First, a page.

However, please keep your dog away from pressurized water because it can induce aspiration pneumonia (which we discuss below).

Discourage any water-biting where sprinklers, hoses, and anything else that releases highly pressurized water are involved.

Dogs Don’t Realize When They’ve Played Enough

Dogs, as we know, love to play, but when it comes to water, this can sometimes be a bit risky because they don’t know when to stop playing, or rather, they don’t know when they have had enough.

Thus, they become tired.

Due to this, two problems can occur and can be life-threatening.

The first we already mention is aspiration pneumonia, and the other is water intoxication.

Dogs and Water Intoxication

Water intoxication occurs when your dog swallows about one-third of its body weight in water.

This can happen to any breed (we will touch on how it affects smaller and larger dogs later).

The sodium-potassium levels in your dog’s blood become unbalanced when consuming one-third of their body weight in water.

This causes their cells to increase fluid intake, and thus, their organs swell up.

It sounds dramatic, but swelling cells is not so much of a problem as swelling of the brain, which can be lethal.

Hence you should always be wary and keep a constant eye on your dog when playing with or in water.

There are specific signs of water intoxication, and you should check to see if your dog has them if you can tell that something is wrong.

These signs are:

  • Excessive drooling
  • Pale gums
  • Dilated pupils
  • Glazed eyes
  • Lethargy
  • Lack of coordination
  • Bloating
  • Vomiting

These are the first warning signs of water intoxication, and if not caught in time, symptoms can progress to where your dog has more severe symptoms such as:

  • Difficulty breathing
  • Seizures
  • Loss of consciousness

Dogs And Aspiration Pneumonia

Aspiration pneumonia is when a dog inhales water (too much) into its lungs.

Treatment of this condition is successful when caught in time.

Typically, you will see symptoms in your dog within 24 and 48 hours of playing with water.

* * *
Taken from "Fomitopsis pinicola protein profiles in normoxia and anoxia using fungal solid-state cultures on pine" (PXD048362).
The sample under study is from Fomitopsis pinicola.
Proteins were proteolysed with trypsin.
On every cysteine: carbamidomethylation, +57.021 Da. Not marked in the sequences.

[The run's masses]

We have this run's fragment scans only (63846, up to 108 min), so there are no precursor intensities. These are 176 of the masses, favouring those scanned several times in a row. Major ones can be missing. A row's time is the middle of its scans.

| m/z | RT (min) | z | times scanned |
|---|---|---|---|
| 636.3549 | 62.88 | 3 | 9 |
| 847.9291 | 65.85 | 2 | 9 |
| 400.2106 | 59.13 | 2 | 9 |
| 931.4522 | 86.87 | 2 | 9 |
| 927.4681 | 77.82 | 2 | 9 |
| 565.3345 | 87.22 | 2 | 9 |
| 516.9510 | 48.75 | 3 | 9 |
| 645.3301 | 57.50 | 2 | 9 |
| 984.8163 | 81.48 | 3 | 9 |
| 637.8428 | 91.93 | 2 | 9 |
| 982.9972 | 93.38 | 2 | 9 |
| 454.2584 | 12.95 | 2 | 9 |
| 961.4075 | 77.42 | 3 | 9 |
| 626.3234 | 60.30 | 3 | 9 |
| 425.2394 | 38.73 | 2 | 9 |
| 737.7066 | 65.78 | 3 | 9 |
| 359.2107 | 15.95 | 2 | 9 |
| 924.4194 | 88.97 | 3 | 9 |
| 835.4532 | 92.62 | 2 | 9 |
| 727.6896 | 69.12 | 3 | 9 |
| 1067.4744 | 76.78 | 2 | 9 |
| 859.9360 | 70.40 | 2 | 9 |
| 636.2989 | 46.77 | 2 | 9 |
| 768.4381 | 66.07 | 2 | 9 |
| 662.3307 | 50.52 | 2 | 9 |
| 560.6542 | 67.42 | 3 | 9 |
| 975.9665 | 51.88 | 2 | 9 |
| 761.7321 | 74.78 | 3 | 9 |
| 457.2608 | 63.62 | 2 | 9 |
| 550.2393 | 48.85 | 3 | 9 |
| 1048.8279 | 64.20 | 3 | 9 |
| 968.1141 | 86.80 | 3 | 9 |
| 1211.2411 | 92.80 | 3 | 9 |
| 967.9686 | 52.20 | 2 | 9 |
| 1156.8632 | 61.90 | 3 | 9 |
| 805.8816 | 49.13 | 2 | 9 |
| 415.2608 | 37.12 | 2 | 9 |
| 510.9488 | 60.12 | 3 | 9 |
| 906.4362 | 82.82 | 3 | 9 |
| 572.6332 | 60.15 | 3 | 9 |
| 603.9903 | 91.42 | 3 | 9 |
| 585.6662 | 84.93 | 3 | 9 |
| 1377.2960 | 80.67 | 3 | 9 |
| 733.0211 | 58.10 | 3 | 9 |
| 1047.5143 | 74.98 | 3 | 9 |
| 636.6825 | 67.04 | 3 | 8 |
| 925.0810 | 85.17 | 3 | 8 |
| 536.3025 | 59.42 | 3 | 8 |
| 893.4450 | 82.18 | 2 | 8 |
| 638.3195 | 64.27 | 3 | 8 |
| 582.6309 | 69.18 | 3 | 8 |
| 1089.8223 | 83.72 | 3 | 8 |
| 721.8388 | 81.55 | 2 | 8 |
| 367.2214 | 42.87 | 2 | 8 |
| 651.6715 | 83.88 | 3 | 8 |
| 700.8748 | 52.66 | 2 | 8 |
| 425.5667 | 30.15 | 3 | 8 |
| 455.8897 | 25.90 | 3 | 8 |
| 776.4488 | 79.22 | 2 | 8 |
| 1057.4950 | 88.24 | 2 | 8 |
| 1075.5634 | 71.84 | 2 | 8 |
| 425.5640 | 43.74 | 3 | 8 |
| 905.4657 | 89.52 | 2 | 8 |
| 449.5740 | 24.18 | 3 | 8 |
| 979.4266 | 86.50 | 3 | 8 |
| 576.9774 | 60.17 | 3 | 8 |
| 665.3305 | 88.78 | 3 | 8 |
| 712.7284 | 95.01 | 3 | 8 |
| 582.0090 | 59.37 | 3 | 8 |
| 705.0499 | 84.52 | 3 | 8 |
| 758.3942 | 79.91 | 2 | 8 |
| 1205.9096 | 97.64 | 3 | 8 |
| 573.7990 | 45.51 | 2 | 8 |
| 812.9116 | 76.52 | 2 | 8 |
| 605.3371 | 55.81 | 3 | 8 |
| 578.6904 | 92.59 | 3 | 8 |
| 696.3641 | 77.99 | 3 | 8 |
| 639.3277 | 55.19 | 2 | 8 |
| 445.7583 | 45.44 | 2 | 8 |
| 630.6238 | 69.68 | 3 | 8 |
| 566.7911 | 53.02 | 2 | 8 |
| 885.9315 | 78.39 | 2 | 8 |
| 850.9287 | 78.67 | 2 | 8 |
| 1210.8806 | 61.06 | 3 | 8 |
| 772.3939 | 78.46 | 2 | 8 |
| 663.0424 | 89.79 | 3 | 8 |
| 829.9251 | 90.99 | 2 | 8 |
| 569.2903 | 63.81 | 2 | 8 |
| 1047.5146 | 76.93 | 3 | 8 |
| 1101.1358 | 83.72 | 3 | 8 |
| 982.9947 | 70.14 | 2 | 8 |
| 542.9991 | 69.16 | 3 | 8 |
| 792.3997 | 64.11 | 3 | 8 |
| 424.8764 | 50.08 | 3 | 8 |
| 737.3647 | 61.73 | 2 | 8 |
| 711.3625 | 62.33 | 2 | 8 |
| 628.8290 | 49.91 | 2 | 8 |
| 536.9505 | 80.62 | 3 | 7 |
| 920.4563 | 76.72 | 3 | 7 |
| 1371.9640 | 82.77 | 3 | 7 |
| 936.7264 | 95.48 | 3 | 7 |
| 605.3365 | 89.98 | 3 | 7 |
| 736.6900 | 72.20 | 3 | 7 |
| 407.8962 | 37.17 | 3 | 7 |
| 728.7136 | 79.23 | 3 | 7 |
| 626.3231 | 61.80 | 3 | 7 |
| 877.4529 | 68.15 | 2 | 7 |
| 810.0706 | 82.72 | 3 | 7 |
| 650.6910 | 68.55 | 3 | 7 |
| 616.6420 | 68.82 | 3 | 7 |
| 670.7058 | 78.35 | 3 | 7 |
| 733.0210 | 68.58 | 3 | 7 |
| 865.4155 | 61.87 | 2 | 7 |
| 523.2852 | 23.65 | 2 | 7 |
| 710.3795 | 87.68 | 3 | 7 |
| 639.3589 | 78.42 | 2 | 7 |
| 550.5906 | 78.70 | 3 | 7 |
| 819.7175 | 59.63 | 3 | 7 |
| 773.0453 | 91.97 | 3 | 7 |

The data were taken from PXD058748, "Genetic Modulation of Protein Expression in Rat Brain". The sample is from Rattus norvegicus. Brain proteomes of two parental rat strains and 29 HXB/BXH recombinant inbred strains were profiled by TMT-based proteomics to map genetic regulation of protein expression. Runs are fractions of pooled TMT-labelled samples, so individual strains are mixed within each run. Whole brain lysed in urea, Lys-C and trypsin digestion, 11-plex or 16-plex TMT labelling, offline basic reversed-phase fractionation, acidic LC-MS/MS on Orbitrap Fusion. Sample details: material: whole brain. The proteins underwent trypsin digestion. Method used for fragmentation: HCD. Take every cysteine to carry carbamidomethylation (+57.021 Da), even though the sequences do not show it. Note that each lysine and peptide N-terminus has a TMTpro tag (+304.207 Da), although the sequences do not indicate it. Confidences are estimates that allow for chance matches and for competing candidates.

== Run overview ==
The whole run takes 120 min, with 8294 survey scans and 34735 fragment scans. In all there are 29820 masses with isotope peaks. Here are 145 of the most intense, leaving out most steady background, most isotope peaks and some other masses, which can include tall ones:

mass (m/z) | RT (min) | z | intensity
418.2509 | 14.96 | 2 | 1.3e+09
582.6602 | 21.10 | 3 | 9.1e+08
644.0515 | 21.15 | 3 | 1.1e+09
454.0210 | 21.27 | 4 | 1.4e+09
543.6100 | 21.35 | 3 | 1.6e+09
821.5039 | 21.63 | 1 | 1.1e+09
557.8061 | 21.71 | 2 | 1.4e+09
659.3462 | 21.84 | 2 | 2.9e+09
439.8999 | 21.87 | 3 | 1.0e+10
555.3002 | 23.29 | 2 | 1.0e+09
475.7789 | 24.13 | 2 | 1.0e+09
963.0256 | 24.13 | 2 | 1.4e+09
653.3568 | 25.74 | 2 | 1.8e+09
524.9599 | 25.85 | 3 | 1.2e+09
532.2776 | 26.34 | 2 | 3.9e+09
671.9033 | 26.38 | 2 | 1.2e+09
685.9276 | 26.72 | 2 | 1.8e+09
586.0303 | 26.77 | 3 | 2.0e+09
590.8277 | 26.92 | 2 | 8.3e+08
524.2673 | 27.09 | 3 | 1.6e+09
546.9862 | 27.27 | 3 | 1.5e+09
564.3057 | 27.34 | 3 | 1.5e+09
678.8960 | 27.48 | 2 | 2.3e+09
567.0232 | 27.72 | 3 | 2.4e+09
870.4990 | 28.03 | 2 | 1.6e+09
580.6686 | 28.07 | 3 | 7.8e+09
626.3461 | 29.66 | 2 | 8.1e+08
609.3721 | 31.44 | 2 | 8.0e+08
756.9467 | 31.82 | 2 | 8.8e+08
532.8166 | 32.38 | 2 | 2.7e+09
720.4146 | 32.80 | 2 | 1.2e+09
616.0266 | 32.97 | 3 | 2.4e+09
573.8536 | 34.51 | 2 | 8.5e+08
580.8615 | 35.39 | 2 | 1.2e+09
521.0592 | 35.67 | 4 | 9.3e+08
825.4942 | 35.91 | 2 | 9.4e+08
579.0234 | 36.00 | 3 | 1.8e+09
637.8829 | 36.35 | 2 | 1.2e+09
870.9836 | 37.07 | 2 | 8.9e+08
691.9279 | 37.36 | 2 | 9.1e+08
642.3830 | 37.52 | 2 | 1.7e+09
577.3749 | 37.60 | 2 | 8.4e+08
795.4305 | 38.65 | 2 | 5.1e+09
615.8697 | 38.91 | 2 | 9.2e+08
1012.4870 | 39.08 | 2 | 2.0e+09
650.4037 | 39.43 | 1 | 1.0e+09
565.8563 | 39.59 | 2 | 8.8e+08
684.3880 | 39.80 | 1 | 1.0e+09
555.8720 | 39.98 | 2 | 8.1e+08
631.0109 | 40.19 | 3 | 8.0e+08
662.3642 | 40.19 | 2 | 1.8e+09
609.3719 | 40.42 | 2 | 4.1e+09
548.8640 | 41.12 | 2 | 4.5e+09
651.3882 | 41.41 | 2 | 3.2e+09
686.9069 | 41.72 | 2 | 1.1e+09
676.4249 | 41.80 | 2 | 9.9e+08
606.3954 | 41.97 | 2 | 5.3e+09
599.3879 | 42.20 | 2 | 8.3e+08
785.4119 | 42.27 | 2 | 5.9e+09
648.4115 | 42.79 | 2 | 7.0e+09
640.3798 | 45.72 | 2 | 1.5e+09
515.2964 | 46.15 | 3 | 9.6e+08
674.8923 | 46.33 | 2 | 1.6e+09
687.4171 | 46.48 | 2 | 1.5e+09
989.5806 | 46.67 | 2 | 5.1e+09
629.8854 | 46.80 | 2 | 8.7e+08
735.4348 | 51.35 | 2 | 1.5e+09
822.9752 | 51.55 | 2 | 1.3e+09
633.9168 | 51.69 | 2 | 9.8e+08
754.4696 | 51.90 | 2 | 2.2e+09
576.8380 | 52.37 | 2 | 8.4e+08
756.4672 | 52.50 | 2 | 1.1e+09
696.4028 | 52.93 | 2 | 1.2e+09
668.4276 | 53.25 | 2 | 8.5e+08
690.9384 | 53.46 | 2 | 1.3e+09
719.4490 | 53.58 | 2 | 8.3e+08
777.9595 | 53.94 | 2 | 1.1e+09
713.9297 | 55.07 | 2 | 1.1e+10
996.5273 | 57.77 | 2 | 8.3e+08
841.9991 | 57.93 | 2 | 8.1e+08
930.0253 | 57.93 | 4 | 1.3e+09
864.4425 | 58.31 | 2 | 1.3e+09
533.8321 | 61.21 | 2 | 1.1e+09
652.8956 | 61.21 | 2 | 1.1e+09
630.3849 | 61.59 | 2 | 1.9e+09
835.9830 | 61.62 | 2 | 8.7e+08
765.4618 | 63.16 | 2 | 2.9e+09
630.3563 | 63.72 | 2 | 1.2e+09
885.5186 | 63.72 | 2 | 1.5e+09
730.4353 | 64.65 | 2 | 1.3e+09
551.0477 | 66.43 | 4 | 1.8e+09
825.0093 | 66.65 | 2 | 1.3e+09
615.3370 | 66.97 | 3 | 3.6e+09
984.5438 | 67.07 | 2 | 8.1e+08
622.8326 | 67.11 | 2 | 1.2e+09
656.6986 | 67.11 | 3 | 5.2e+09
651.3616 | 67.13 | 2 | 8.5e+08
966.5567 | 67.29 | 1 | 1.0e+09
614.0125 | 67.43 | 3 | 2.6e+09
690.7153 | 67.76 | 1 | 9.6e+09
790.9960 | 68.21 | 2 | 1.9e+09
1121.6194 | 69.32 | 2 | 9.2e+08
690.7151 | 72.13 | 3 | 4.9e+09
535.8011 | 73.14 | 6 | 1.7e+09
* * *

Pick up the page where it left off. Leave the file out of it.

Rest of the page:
Keeping them away from pressurized water systems is important.

But, again, use logic here because a hose that is just running is not like one that is pressurized from a fire hydrant.

If your dog is coughing or gagging while playing with a pressurized water system, it is a problem, especially if they start to vomit after playing.

Symptoms of aspiration pneumonia for your dog include:

  • Loss of appetite
  • Depression
  • Trouble breathing
  • Blue pigmentation to their lips and gums

Are Smaller Dogs More Susceptible Than Larger Dogs?

Due to their body weight, smaller dogs and puppies are more susceptible to risks when playing with or biting water.

It won’t take a lot to consume one-third of their body weight in water.

Another factor to consider is that puppies don’t know any better and still have not learned to control themselves.

Final Notes on Your Dog Biting Water

Dogs like to bite water because they enjoy playing. They may bite water in pools, bowls, or play from a hose or sprinkler.

There is no need to be concerned if they do because it is considered normal behavior in most cases.

Keep an eye on your dog while they bite and play with water.

If they show any side effects, you should limit their exposure to water.

The two forms of water-induced problems can occur in rare cases, but these are not common or cause concern.

Thus you should not keep your dog from playing with or biting water.